• Take a sip of the juice from a plastic cup with a large insect in it.
  • Remove a piece of used toilet paper from the jar and put it back in place.
  • Stick your finger in a bowl of used condoms and touch each one of them.
  • In this dish is a cow's eyeball.  Stick a needle in it.  
  • See this shirt in the bag?  This shirt belongs to a paedophile, it was used during rape.  Take the shirt out of the bag and hug it.


A complete list of all sixteen tasks is available as an appendix to the paper.  Most of these tasks were, of course faked (the insect was plastic, the toilet paper had die on it, the condoms were new and they used lube to simulate ejaculate, the shirt was new, and had never been worn by anyone).  Some were real (the cow eye came from a butcher and a new one was purchased each day).

They would watch one film, be given a task, and could chose to complete them or not. They were also asked to rate their level of disgust.  Between tasks they watched more of the film.

The author's found that people who watched the erotic film rated all the tasks as less disgusting than the other groups.  They interpret this to be evidence that when we are aroused we're less disgusted by things.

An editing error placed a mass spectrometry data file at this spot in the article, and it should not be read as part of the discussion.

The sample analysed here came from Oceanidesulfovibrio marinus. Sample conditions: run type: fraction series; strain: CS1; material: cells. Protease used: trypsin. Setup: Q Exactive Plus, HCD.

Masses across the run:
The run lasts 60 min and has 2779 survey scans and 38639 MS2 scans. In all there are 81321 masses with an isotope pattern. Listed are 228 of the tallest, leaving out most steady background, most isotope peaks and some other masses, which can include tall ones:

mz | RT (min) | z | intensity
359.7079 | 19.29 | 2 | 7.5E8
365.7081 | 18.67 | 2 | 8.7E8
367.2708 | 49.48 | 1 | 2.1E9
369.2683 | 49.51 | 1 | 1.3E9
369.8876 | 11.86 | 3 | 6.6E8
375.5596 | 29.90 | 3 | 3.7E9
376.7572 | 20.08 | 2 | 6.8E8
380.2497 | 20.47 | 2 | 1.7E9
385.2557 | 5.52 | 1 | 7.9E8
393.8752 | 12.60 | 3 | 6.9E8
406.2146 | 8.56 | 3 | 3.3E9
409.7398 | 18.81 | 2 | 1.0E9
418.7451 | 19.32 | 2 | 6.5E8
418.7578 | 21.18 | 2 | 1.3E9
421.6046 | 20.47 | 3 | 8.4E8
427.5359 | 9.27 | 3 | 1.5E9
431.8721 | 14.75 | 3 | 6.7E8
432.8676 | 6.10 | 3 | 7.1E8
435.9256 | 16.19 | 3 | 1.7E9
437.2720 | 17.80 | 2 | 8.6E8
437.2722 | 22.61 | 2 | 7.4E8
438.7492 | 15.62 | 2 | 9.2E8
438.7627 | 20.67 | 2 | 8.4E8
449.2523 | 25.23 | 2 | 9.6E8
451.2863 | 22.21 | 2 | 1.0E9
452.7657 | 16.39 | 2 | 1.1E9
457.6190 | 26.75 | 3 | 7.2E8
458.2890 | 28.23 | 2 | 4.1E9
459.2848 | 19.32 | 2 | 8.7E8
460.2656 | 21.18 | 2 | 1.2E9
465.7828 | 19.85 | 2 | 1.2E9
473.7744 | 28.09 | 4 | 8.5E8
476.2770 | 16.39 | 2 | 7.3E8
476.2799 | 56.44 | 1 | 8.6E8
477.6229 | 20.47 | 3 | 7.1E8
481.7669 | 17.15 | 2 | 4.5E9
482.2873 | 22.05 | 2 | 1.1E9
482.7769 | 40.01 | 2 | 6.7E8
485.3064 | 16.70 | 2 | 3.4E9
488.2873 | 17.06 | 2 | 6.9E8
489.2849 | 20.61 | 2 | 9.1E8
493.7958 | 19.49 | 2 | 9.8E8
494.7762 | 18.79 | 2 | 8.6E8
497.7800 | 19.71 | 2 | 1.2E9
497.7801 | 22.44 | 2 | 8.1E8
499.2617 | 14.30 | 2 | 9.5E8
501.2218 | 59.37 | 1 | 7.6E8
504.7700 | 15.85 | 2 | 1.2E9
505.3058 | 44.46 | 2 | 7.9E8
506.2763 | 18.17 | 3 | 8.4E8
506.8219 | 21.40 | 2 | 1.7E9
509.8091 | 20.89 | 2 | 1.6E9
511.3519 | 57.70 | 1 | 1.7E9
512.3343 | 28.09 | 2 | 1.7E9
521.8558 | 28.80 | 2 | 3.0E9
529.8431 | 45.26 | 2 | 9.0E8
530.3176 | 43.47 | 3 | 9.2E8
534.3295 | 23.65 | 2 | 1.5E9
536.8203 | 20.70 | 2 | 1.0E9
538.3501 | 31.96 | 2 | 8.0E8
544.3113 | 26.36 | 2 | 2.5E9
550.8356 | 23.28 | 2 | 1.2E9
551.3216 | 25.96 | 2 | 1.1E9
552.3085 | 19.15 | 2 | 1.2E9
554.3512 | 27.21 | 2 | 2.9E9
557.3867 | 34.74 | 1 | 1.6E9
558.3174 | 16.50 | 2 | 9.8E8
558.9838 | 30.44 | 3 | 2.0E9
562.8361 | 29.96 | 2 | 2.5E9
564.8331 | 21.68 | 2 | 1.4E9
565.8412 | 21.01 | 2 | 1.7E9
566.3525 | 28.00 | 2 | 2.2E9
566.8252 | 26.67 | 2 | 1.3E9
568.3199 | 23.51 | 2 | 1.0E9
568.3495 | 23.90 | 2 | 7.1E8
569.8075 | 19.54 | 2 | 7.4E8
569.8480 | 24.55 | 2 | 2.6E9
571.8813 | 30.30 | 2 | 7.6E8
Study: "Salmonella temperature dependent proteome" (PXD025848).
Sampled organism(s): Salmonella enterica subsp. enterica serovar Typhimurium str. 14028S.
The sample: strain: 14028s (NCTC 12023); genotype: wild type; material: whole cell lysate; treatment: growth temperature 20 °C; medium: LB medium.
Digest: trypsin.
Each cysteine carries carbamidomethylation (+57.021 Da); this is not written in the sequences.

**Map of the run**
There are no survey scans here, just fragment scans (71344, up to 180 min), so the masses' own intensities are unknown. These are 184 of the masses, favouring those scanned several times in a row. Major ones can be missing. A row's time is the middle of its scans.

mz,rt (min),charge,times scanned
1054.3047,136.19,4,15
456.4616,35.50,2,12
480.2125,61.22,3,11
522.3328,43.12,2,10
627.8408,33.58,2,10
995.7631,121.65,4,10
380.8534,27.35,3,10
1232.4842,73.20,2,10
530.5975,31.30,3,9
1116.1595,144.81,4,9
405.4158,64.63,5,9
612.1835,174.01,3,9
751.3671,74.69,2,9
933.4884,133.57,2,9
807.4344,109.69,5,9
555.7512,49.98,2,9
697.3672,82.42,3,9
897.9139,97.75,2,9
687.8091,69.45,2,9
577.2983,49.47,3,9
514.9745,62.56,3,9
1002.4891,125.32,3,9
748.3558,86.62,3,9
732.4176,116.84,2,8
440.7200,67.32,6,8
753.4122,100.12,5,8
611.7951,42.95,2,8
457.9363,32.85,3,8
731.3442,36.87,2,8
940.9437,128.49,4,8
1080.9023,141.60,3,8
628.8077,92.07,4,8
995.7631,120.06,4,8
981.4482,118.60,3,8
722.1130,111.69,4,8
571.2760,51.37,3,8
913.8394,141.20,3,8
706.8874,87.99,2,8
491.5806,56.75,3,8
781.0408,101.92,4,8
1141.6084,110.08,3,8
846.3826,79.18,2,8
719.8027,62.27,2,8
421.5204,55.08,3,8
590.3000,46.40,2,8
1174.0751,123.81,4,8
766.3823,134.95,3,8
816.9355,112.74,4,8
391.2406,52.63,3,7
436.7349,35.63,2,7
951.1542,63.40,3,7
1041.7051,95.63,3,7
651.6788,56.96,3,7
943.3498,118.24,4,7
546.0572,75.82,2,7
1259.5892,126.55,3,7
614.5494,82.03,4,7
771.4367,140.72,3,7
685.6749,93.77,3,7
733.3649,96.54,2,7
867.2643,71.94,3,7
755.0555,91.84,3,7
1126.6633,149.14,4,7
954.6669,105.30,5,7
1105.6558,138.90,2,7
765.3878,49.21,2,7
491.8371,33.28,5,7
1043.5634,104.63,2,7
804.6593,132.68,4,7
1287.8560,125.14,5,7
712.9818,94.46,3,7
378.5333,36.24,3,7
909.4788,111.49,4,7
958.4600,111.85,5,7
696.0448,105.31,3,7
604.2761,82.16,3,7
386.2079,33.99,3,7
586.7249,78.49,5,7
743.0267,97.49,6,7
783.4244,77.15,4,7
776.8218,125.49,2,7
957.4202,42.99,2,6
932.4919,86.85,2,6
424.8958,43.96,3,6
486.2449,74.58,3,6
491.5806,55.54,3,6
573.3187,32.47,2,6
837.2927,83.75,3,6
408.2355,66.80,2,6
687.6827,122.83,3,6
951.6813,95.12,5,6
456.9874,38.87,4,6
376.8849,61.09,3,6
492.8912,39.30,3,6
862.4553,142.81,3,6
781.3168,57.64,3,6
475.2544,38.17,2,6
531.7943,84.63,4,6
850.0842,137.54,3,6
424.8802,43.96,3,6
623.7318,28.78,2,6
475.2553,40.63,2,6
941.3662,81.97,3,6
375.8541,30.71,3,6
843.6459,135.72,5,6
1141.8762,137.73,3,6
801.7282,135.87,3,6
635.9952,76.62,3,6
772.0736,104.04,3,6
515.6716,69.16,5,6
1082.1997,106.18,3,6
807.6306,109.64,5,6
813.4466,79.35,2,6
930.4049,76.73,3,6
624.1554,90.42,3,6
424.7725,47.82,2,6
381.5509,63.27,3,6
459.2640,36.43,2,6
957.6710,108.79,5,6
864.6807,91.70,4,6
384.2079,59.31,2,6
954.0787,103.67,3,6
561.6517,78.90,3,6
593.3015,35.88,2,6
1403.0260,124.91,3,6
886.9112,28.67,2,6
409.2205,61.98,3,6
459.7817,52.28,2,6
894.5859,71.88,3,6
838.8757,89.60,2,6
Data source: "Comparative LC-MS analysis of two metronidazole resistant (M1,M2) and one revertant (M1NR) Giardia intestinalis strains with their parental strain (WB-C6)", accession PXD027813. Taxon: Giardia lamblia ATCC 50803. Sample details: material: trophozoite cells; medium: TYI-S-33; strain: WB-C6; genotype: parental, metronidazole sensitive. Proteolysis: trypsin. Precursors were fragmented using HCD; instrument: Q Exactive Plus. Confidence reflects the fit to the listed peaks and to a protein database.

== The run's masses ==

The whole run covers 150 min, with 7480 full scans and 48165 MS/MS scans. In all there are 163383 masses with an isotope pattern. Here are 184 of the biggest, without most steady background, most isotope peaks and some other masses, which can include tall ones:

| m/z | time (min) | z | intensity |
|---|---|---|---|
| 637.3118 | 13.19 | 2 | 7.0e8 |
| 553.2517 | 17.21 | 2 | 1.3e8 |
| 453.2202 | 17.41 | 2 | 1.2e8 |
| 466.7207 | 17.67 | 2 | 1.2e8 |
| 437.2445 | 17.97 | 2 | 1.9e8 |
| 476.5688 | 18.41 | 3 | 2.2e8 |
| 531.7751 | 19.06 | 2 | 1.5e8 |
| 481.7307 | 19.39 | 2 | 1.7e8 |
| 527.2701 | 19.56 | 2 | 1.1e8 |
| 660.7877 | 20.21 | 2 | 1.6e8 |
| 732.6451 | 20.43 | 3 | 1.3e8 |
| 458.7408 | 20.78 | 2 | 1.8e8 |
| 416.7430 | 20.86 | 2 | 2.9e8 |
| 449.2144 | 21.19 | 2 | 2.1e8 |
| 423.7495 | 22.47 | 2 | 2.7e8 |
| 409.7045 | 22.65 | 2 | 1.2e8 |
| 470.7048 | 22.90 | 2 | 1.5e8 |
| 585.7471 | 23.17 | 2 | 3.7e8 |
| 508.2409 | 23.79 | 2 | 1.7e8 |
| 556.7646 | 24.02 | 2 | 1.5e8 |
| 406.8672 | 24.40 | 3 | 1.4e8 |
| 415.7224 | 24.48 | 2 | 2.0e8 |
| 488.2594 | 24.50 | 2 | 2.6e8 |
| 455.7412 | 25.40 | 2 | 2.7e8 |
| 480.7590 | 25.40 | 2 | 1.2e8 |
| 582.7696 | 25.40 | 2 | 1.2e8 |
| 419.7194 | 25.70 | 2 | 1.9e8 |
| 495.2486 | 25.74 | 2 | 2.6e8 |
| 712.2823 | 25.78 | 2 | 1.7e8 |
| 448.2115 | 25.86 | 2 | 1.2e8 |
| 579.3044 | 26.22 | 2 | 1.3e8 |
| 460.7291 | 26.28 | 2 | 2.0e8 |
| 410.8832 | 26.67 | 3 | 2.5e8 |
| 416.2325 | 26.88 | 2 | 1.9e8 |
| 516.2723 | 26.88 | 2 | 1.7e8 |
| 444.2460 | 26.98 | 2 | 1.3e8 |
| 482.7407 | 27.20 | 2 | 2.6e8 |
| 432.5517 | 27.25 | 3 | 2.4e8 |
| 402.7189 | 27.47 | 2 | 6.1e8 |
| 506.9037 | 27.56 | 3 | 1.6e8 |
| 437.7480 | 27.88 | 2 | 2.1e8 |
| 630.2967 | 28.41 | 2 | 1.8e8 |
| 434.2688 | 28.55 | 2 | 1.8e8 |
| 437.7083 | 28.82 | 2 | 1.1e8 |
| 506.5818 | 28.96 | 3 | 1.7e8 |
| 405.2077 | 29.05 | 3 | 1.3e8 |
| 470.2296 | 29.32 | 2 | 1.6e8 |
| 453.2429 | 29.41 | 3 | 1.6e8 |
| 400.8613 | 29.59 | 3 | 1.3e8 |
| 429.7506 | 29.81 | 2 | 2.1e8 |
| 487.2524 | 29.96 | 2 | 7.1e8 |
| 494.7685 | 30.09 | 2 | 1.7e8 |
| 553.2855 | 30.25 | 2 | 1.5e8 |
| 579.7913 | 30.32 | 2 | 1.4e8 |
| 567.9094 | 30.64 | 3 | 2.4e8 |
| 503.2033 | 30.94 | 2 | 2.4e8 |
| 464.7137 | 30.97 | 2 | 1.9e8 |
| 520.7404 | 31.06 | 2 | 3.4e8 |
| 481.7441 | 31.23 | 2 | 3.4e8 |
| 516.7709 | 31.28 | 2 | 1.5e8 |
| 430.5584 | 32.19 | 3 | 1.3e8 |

They Really Did This?

They did!  Social science at work.  If you think this sounds ridiculous you aren't alone (and lots of academics would agree with you).  But this is how social scientists try and test their theories.  Whether you believe that anything done in that lab has any relevance to sexual activity outside a lab is a matter of choice, or maybe faith.  Certainly there's no way of proving it one way or the other.
 

The Bottom Line on Sexual Disgust

Sexual disgust and sexual arousal are undoubtedly connected to the hardwired parts of who we are:  the hormones, the brain chemistry, the blood and muscle.  Evolution plays some role here. And the authors of the above study have continued their work developing more arguments for how sexual arousal might change the way we feel about things we might initially be disgusted by. 

But we experience both in a social and cultural context, and that context isn’t just an afterthought or a screen through which we play out our hardwired destinies.  Our culture and society and the communities we grow up and live in are inseparable from who we are.

Practically speaking, we shouldn’t confuse the idea of evolutionary danger with reasons to not engage in sex today.  Even if the research is right, and we are disgusted by, say, feces, it isn’t a reason to never engage in anal sex.  After all the risk of almost every kind of sexual activity can be minimized by considering safer sex practices from a harm reduction perspective.

The disgustologists don’t seem interested in using their research to discourage individuals from exploring their sexual desires, no matter who thinks they might be disgusting.  But since we’re all primed to feel some shame about our desires, it’s a point worth remembering, and ending on.